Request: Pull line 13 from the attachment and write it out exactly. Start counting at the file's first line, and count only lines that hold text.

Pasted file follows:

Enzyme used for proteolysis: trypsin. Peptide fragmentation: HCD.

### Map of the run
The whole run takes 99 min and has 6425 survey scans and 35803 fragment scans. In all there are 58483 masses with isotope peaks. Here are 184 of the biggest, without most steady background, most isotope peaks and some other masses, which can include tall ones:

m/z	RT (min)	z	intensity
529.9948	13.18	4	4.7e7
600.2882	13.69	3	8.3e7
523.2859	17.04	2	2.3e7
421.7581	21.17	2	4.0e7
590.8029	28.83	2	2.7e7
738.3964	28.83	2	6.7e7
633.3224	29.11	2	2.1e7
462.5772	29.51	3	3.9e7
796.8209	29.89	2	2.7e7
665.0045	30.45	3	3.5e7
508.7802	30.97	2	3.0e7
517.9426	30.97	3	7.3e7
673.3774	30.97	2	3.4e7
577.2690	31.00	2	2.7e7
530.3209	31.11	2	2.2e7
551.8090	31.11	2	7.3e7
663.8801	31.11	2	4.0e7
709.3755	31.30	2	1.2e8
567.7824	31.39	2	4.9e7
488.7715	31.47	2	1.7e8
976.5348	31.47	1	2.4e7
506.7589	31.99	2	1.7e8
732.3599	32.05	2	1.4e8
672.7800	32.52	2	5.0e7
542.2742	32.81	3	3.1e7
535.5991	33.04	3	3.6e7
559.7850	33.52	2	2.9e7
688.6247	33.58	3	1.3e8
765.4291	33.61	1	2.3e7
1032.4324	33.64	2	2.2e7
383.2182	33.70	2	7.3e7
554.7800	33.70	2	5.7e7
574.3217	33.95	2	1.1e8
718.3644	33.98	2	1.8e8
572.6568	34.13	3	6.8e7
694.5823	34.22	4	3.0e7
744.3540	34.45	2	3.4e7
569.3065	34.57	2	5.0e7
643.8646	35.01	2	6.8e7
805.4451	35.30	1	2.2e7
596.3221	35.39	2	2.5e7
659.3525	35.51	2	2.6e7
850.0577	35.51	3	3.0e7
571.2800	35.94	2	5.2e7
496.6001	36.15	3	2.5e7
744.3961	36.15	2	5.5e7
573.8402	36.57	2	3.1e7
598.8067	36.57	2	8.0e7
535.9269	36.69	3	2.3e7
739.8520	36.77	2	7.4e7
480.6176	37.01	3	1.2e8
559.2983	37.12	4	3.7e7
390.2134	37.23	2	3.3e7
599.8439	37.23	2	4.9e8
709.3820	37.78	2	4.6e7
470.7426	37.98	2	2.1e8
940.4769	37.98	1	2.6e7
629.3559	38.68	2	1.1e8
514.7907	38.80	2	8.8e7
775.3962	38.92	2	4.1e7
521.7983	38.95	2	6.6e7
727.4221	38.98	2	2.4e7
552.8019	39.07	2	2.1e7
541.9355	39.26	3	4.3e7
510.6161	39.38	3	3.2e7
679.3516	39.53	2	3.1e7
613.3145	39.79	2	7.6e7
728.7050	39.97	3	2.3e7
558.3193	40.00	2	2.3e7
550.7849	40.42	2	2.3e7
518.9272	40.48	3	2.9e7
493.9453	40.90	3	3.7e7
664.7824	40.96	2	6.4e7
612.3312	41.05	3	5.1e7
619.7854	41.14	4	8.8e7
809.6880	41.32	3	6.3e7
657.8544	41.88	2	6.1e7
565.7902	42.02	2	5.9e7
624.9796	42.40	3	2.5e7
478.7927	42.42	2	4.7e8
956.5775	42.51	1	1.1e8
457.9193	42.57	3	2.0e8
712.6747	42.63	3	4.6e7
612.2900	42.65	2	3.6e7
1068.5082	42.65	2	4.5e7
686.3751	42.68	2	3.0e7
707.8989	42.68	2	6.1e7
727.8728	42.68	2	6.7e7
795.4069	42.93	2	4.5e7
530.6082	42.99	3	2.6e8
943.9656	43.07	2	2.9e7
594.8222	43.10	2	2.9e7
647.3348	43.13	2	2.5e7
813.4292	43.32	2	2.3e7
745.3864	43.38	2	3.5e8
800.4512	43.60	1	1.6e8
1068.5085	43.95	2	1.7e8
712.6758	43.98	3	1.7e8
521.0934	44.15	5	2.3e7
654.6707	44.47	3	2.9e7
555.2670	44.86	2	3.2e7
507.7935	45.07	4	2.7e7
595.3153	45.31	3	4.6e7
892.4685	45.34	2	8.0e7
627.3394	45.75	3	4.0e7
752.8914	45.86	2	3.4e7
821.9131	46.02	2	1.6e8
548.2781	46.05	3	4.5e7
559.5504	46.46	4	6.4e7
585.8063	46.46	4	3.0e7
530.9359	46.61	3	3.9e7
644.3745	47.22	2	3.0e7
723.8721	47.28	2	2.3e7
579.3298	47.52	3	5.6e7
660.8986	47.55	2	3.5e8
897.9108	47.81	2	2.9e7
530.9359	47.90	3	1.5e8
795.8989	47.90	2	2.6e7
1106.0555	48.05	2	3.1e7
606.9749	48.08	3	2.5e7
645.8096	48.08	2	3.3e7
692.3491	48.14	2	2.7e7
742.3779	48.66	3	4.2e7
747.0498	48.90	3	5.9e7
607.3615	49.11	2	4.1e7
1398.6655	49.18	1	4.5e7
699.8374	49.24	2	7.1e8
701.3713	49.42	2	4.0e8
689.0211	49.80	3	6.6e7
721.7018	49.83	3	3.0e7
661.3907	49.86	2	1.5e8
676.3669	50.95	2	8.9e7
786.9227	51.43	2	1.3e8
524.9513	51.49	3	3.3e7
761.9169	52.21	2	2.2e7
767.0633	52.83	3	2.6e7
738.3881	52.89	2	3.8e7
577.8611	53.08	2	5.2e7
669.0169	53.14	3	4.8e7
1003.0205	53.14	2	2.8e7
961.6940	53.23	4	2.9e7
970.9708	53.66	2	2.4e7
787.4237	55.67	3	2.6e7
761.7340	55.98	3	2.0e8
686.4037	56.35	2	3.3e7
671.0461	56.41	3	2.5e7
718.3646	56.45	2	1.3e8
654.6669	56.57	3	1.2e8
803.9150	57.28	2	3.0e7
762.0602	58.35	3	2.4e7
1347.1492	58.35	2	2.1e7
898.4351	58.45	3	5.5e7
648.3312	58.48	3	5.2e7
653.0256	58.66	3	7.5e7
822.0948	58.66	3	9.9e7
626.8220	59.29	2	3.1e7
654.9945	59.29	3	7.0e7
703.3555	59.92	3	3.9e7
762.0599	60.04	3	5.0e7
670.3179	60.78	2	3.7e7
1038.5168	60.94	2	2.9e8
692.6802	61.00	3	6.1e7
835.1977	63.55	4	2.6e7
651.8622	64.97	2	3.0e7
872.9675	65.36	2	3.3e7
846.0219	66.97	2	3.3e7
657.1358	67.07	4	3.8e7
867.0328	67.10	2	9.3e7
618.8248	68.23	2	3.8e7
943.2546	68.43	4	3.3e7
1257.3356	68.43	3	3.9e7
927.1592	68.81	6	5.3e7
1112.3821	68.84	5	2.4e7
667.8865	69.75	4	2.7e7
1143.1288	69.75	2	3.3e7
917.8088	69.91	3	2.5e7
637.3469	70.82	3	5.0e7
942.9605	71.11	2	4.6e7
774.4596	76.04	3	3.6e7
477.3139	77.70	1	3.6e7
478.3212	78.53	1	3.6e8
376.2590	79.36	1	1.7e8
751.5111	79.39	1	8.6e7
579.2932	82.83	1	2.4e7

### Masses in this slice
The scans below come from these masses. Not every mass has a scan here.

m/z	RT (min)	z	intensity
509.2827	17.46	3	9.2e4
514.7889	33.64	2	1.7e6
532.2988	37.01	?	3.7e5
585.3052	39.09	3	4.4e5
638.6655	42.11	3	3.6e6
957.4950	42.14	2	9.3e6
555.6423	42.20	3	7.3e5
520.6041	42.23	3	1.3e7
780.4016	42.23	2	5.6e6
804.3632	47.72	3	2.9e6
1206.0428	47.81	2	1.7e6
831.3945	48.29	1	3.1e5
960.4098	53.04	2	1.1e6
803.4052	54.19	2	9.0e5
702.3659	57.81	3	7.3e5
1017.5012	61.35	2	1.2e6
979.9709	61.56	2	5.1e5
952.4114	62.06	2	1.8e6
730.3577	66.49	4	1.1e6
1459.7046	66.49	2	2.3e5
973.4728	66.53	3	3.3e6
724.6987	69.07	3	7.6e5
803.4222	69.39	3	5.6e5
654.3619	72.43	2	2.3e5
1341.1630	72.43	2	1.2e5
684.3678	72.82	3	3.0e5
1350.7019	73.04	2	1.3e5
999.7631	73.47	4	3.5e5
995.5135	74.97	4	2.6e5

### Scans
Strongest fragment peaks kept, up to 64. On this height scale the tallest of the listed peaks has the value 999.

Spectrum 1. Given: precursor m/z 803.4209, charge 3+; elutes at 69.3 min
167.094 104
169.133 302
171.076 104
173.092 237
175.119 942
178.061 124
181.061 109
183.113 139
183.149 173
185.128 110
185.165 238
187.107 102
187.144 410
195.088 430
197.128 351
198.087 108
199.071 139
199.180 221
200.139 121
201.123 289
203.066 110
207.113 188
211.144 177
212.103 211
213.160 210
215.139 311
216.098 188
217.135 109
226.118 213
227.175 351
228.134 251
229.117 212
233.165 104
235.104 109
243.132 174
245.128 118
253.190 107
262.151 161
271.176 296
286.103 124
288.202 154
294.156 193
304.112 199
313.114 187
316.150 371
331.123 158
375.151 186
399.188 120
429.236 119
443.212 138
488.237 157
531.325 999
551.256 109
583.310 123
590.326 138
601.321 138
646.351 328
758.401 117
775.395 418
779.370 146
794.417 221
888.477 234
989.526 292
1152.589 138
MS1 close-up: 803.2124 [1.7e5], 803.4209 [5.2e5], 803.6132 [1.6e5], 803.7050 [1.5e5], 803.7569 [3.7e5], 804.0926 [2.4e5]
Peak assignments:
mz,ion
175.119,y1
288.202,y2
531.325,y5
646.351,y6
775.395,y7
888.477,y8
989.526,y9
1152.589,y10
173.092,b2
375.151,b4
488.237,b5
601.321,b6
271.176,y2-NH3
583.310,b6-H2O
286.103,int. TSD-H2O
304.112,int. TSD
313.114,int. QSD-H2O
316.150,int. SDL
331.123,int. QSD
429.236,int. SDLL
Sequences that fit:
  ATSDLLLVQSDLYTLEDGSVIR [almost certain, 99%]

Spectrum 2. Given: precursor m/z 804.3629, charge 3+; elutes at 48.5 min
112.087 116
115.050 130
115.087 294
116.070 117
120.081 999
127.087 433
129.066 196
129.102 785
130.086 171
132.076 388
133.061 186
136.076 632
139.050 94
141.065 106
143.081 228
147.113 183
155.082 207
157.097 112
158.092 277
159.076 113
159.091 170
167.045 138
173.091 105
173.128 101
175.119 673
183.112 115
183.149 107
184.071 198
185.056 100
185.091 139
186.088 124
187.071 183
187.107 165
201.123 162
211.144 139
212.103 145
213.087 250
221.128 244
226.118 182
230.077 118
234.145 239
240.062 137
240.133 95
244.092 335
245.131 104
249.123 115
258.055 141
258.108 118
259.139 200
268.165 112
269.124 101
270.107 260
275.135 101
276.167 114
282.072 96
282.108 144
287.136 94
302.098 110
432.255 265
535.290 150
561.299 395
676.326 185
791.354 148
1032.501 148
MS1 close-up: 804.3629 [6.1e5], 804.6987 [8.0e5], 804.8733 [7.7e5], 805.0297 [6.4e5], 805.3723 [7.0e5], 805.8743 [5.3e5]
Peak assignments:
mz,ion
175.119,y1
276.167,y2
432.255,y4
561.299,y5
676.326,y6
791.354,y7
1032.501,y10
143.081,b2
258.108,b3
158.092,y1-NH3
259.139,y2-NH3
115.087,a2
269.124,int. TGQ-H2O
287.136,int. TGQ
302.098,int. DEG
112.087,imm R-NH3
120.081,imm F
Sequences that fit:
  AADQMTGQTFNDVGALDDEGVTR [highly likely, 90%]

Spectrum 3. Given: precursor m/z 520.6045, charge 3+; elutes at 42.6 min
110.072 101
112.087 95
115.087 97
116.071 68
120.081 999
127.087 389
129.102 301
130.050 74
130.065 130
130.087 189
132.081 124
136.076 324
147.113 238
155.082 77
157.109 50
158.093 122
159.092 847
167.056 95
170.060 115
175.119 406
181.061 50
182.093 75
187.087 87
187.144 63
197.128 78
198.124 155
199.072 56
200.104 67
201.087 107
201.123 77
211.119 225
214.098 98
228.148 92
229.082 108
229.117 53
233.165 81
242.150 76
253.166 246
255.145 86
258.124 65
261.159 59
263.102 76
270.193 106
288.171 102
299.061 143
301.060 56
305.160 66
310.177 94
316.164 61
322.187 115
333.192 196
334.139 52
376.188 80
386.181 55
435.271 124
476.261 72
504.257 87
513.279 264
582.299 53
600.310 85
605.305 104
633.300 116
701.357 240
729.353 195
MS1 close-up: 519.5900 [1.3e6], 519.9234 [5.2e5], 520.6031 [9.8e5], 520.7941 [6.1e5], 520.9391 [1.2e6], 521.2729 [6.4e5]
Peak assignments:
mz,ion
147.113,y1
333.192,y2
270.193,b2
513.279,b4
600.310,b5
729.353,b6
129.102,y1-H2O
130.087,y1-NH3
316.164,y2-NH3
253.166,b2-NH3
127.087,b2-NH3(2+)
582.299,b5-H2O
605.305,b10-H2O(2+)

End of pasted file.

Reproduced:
796.8209	29.89	2	2.7e7